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BEREA, Ohio — As a boy, Brian Hoyer spent many chilly Sundays with his dad sitting in cavernous Cleveland Stadium rooting for their beloved Browns.
For the youngster, there was no place better — even if their seats weren't so great.
"They were behind one of the posts," Hoyer said with a smile, remembering the challenge of cheering on idols like Bernie Kosar and Ozzie Newsome. "It was kind of hard to see."
On Sunday, Hoyer's family, countless friends and Cleveland fans will have an unobstructed view of the hometown kid, who was always the hero while wearing his No. 19 Kosar jersey in the backyard.
Hoyer, who rallied the Browns to a shocking win last week at Minnesota, will make his second straight start at quarterback against the rival Cincinnati Bengals and in front of 73,000 fans.
"It means a lot. It will be awesome," Hoyer said this week.
Watch TYT hosts talk about Hoyer and the Browns below or at http://www.youtube.com/watch?v=UEhTSi5SJZk
With starter Brandon Weeden still sidelined with a sprained right thumb, Browns coach Rob Chudzinski will again turn to Hoyer, who threw three touchdown passes, including the game-winner with 51 seconds left, as Cleveland beat the Vikings 31-27.
In just his second NFL start, Hoyer overcame three interceptions, threw for 321 yards and rallied the Browns (1-2) to their first win to close a tumultuous week that included the trade of star running back Trent Richardson.
Hoyer's encore wasn't guaranteed as Chudzinski said he would leave his options open. The decision became easier with Weeden still unable to throw since getting hurt two weeks ago against Baltimore. Chudzinski said Weeden is progressing and could resume throwing this week.
Hoyer, who jumped from No. 3 on the depth chart, is starting for now. Chudzinski doesn't have to make any long-term plans at quarterback and intends to keep things fluid.
"We'll just approach it from a week-to-week basis and see where everybody's at and we'll make the best decision for what I determine gives us the best chance to win," he said.
Hoyer earned a second shot with his performance in the ear-piercing Metrodome. The 27-year-old, who spent three seasons as Tom Brady's backup in New England, displayed Brady-like poise and confidence while leading the Browns to the comeback win.
"He came in and played with great composure," Pro Bowl left tackle Joe Thomas said. "Obviously, this was his first live snaps with the No. 1s and he did a great job just seamlessly coming in and throwing the ball on time where it needed to go, saying the play in the huddle confidently, directing the offense. Those are the type of things that were impressive."
Hoyer was much more critical, and he was especially disappointed by the three picks.
"Bad decisions," Hoyer said.
Hoyer watched the game tape by himself and with his offensive teammates. He came away somewhat satisfied.
"It was OK," he said. "I was really disappointed in myself with those decisions that I made because those are kind of easy things. Usually, that's not in my game to make bad decisions, so those are things that kind of stuck with me.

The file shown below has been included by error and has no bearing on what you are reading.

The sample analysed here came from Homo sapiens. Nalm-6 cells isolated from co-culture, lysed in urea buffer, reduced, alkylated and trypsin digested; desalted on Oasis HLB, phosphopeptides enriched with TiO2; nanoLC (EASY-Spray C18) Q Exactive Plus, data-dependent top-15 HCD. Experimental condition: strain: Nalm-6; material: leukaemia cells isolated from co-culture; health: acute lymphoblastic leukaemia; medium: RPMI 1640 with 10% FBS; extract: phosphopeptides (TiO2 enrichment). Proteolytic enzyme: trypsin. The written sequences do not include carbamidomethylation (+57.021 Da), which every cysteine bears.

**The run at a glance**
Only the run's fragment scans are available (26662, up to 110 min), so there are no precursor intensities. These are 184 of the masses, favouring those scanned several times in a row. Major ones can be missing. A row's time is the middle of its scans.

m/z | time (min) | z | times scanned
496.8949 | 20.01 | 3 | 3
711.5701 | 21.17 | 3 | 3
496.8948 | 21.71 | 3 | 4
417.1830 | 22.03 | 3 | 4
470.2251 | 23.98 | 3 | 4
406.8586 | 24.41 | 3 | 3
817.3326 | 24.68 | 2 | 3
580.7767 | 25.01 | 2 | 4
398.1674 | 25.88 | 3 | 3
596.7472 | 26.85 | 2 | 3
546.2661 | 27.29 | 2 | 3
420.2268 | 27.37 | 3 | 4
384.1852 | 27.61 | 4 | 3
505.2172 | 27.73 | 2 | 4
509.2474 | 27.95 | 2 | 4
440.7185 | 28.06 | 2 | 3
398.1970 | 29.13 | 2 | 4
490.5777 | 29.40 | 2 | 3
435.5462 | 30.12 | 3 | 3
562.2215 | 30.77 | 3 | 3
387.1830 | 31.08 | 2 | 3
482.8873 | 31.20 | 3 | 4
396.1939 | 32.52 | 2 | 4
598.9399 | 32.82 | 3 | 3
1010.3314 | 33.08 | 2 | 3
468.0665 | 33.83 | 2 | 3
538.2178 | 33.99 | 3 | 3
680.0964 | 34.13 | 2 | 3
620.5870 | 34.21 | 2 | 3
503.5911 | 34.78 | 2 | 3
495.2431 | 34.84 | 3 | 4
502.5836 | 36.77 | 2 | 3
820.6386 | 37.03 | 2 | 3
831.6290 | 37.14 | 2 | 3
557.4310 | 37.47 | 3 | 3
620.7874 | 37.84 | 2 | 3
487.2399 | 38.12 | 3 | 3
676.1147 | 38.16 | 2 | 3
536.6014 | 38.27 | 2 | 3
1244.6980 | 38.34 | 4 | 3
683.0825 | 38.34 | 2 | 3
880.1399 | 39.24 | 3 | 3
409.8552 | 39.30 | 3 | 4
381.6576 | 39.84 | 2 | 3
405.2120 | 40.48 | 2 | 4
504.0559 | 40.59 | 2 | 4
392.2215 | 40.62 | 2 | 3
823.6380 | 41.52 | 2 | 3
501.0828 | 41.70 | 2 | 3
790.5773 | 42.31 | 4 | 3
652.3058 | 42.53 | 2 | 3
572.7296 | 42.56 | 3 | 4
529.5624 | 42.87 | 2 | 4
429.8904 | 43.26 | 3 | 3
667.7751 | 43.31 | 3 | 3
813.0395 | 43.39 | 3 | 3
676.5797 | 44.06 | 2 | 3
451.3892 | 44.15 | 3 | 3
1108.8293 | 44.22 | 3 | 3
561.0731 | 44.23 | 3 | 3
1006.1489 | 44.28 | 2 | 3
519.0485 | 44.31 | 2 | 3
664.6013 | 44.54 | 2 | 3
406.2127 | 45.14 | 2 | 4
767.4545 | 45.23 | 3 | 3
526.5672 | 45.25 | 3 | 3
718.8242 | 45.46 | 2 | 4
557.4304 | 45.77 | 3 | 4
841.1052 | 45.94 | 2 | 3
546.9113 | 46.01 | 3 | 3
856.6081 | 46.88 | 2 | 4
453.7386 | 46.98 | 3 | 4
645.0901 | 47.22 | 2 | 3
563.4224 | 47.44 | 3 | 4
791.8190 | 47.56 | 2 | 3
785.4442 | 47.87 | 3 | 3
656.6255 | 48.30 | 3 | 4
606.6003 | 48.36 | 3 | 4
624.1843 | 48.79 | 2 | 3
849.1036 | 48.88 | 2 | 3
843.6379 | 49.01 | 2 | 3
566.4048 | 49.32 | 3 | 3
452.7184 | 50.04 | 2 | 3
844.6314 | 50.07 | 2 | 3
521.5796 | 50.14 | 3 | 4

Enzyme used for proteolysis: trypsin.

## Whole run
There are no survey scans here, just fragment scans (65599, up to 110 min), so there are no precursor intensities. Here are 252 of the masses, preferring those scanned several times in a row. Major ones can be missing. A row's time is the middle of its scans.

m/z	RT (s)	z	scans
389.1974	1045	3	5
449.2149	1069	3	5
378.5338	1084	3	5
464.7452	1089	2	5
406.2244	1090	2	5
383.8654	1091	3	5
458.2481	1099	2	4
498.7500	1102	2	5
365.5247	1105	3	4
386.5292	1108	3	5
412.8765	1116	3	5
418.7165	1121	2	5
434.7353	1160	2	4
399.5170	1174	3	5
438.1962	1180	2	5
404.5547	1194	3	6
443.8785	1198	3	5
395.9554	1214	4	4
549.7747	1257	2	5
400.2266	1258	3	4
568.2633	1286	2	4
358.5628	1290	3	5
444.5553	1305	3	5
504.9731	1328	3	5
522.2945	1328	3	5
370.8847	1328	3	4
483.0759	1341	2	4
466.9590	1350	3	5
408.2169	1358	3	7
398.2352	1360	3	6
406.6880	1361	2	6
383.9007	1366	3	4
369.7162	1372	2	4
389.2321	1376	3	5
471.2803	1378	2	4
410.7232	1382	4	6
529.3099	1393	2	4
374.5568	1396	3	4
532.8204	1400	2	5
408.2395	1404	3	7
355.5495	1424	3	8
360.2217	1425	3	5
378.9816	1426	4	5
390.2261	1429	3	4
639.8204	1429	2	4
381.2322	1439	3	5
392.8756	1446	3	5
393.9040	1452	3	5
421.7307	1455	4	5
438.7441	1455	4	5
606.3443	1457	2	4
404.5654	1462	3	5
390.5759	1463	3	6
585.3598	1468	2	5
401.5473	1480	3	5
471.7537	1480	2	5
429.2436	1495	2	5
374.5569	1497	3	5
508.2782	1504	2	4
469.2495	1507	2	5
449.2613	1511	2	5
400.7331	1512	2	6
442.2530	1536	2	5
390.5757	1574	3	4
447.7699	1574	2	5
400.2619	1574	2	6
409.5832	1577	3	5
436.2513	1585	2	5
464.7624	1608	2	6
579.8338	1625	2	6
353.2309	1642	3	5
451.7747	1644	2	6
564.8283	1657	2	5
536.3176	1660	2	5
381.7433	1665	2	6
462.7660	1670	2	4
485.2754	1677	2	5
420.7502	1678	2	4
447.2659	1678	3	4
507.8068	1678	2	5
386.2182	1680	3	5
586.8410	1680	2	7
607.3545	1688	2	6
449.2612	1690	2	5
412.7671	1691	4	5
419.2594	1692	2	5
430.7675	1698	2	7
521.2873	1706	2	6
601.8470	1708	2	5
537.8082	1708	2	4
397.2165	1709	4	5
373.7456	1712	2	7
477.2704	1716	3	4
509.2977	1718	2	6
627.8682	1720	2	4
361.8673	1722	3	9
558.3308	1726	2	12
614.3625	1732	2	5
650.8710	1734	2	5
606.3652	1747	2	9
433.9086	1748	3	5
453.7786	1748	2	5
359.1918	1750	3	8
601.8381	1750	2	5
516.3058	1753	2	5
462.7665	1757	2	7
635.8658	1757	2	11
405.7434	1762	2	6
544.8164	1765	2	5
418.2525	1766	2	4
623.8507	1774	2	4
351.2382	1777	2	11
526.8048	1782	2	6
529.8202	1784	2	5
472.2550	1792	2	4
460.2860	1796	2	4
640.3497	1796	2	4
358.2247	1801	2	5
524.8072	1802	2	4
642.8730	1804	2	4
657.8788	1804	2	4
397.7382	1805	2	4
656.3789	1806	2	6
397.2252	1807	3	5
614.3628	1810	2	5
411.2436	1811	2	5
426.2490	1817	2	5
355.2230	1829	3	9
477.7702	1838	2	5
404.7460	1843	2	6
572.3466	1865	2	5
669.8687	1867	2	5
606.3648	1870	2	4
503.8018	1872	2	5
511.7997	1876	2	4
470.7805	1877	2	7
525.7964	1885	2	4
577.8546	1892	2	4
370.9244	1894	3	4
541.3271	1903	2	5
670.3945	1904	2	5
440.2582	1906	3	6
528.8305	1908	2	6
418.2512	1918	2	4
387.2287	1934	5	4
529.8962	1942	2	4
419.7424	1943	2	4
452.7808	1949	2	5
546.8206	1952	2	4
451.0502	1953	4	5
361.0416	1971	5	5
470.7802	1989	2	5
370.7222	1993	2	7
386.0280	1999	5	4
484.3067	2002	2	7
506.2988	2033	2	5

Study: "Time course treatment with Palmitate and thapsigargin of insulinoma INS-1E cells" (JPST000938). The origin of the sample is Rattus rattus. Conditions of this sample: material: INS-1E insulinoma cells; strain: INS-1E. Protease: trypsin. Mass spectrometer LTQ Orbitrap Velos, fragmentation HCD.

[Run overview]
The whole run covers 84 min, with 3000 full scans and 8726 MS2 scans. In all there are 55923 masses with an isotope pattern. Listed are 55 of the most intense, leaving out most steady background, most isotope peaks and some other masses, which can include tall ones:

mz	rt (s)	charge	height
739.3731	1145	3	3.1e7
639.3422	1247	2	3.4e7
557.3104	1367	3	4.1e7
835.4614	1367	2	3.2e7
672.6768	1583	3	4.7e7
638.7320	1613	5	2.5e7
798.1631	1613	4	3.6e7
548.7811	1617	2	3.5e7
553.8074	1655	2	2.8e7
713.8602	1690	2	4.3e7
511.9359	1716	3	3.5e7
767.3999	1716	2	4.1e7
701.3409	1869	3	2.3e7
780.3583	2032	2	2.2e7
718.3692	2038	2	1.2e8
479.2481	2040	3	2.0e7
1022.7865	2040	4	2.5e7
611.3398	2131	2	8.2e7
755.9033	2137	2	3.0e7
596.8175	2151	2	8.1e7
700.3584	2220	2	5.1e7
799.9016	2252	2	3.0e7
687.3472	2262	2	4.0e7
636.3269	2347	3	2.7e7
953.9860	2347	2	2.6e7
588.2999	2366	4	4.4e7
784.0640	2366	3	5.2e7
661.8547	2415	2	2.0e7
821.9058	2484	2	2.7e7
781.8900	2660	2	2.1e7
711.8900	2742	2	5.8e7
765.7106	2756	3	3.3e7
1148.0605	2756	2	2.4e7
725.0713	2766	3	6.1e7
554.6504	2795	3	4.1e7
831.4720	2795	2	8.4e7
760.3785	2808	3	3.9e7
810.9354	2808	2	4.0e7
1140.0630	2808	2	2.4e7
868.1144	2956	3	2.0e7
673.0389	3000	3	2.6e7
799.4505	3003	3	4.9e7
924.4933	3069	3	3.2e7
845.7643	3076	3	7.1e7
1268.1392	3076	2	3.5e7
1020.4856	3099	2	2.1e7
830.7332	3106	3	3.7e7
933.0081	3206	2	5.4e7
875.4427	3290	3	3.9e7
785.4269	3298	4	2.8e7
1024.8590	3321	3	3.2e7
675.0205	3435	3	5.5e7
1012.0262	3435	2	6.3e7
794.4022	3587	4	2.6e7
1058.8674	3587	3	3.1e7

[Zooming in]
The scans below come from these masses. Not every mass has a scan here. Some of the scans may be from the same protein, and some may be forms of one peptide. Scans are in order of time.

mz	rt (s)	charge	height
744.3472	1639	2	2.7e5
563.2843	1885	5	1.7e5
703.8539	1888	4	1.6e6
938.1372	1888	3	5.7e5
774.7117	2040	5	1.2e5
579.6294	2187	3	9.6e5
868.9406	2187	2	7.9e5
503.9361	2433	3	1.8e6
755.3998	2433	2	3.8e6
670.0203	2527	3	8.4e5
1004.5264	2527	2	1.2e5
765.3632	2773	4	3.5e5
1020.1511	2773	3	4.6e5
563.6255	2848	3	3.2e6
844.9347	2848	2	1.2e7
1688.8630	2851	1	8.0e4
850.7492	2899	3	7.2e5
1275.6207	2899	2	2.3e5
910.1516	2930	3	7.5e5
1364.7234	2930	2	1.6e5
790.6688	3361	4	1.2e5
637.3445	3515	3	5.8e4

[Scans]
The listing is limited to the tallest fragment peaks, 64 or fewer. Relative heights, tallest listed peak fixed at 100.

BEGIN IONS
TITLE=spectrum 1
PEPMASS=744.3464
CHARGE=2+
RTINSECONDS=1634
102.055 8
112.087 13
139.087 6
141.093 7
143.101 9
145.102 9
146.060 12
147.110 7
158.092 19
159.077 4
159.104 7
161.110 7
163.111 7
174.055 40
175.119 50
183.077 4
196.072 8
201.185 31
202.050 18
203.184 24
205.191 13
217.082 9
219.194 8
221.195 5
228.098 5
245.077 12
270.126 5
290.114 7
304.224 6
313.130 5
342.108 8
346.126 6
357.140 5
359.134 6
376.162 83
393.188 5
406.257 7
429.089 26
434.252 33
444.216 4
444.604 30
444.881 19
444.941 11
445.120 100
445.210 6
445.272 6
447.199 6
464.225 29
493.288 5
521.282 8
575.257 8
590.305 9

"But now you move on because in this league if you take too much time to dwell on last week, then you're going to screw yourself up for next week."
Hoyer benefited by wide receiver Josh Gordon's return from a two-game suspension. Hoyer targeted Gordon 19 times and connected with him on 10 passes for 146 yards. That combo was perhaps the biggest reason Cleveland won, and Gordon said he and Hoyer are developing chemistry.
"I'm very confident in him," Gordon said. "He's got a real fired-up mentality. He really wants to go out there and improve himself and work hard. He never seems to get rattled.
"After the interceptions, sacks, anything, just bad plays, he'd come out there the next drive and act like it never happened. And that's exactly what we need."
Hoyer said he received a text message from Brady following the game, but would not reveal the contents.
Brady always saw potential in Hoyer and isn't surprised by his success.
"We have a great relationship and a very close relationship," Brady said. "Brian, we text back and forth. It's great to see him and it's hard work really pays off and guys that stay at it and are mentally tough, always trying to do the right thing."
Hoyer, from North Olmsted, played at Cleveland St. Ignatius High School and later at Michigan State.
Not long after he was named starter last week, Hoyer heard from Kosar, the QB he once worshipped.
"He sent me a message and a text," Hoyer said. "That was pretty cool. You look down at your phone and it says, 'Hey, this is Bernie Kosar.' To me, when I used to wear the jersey in the backyard to now getting a message from him is pretty cool."
NOTES: Gordon said Chudzinski reassured him the Browns have no plans to trade him. "The fact that he said there wasn't, I guess it makes me feel a little more comfortable," Gordon said. "At the same time, anything can happen." ... Thomas will play in his 100th career game Sunday. He has played in 6,054 consecutive snaps, the NFL's longest active stretch.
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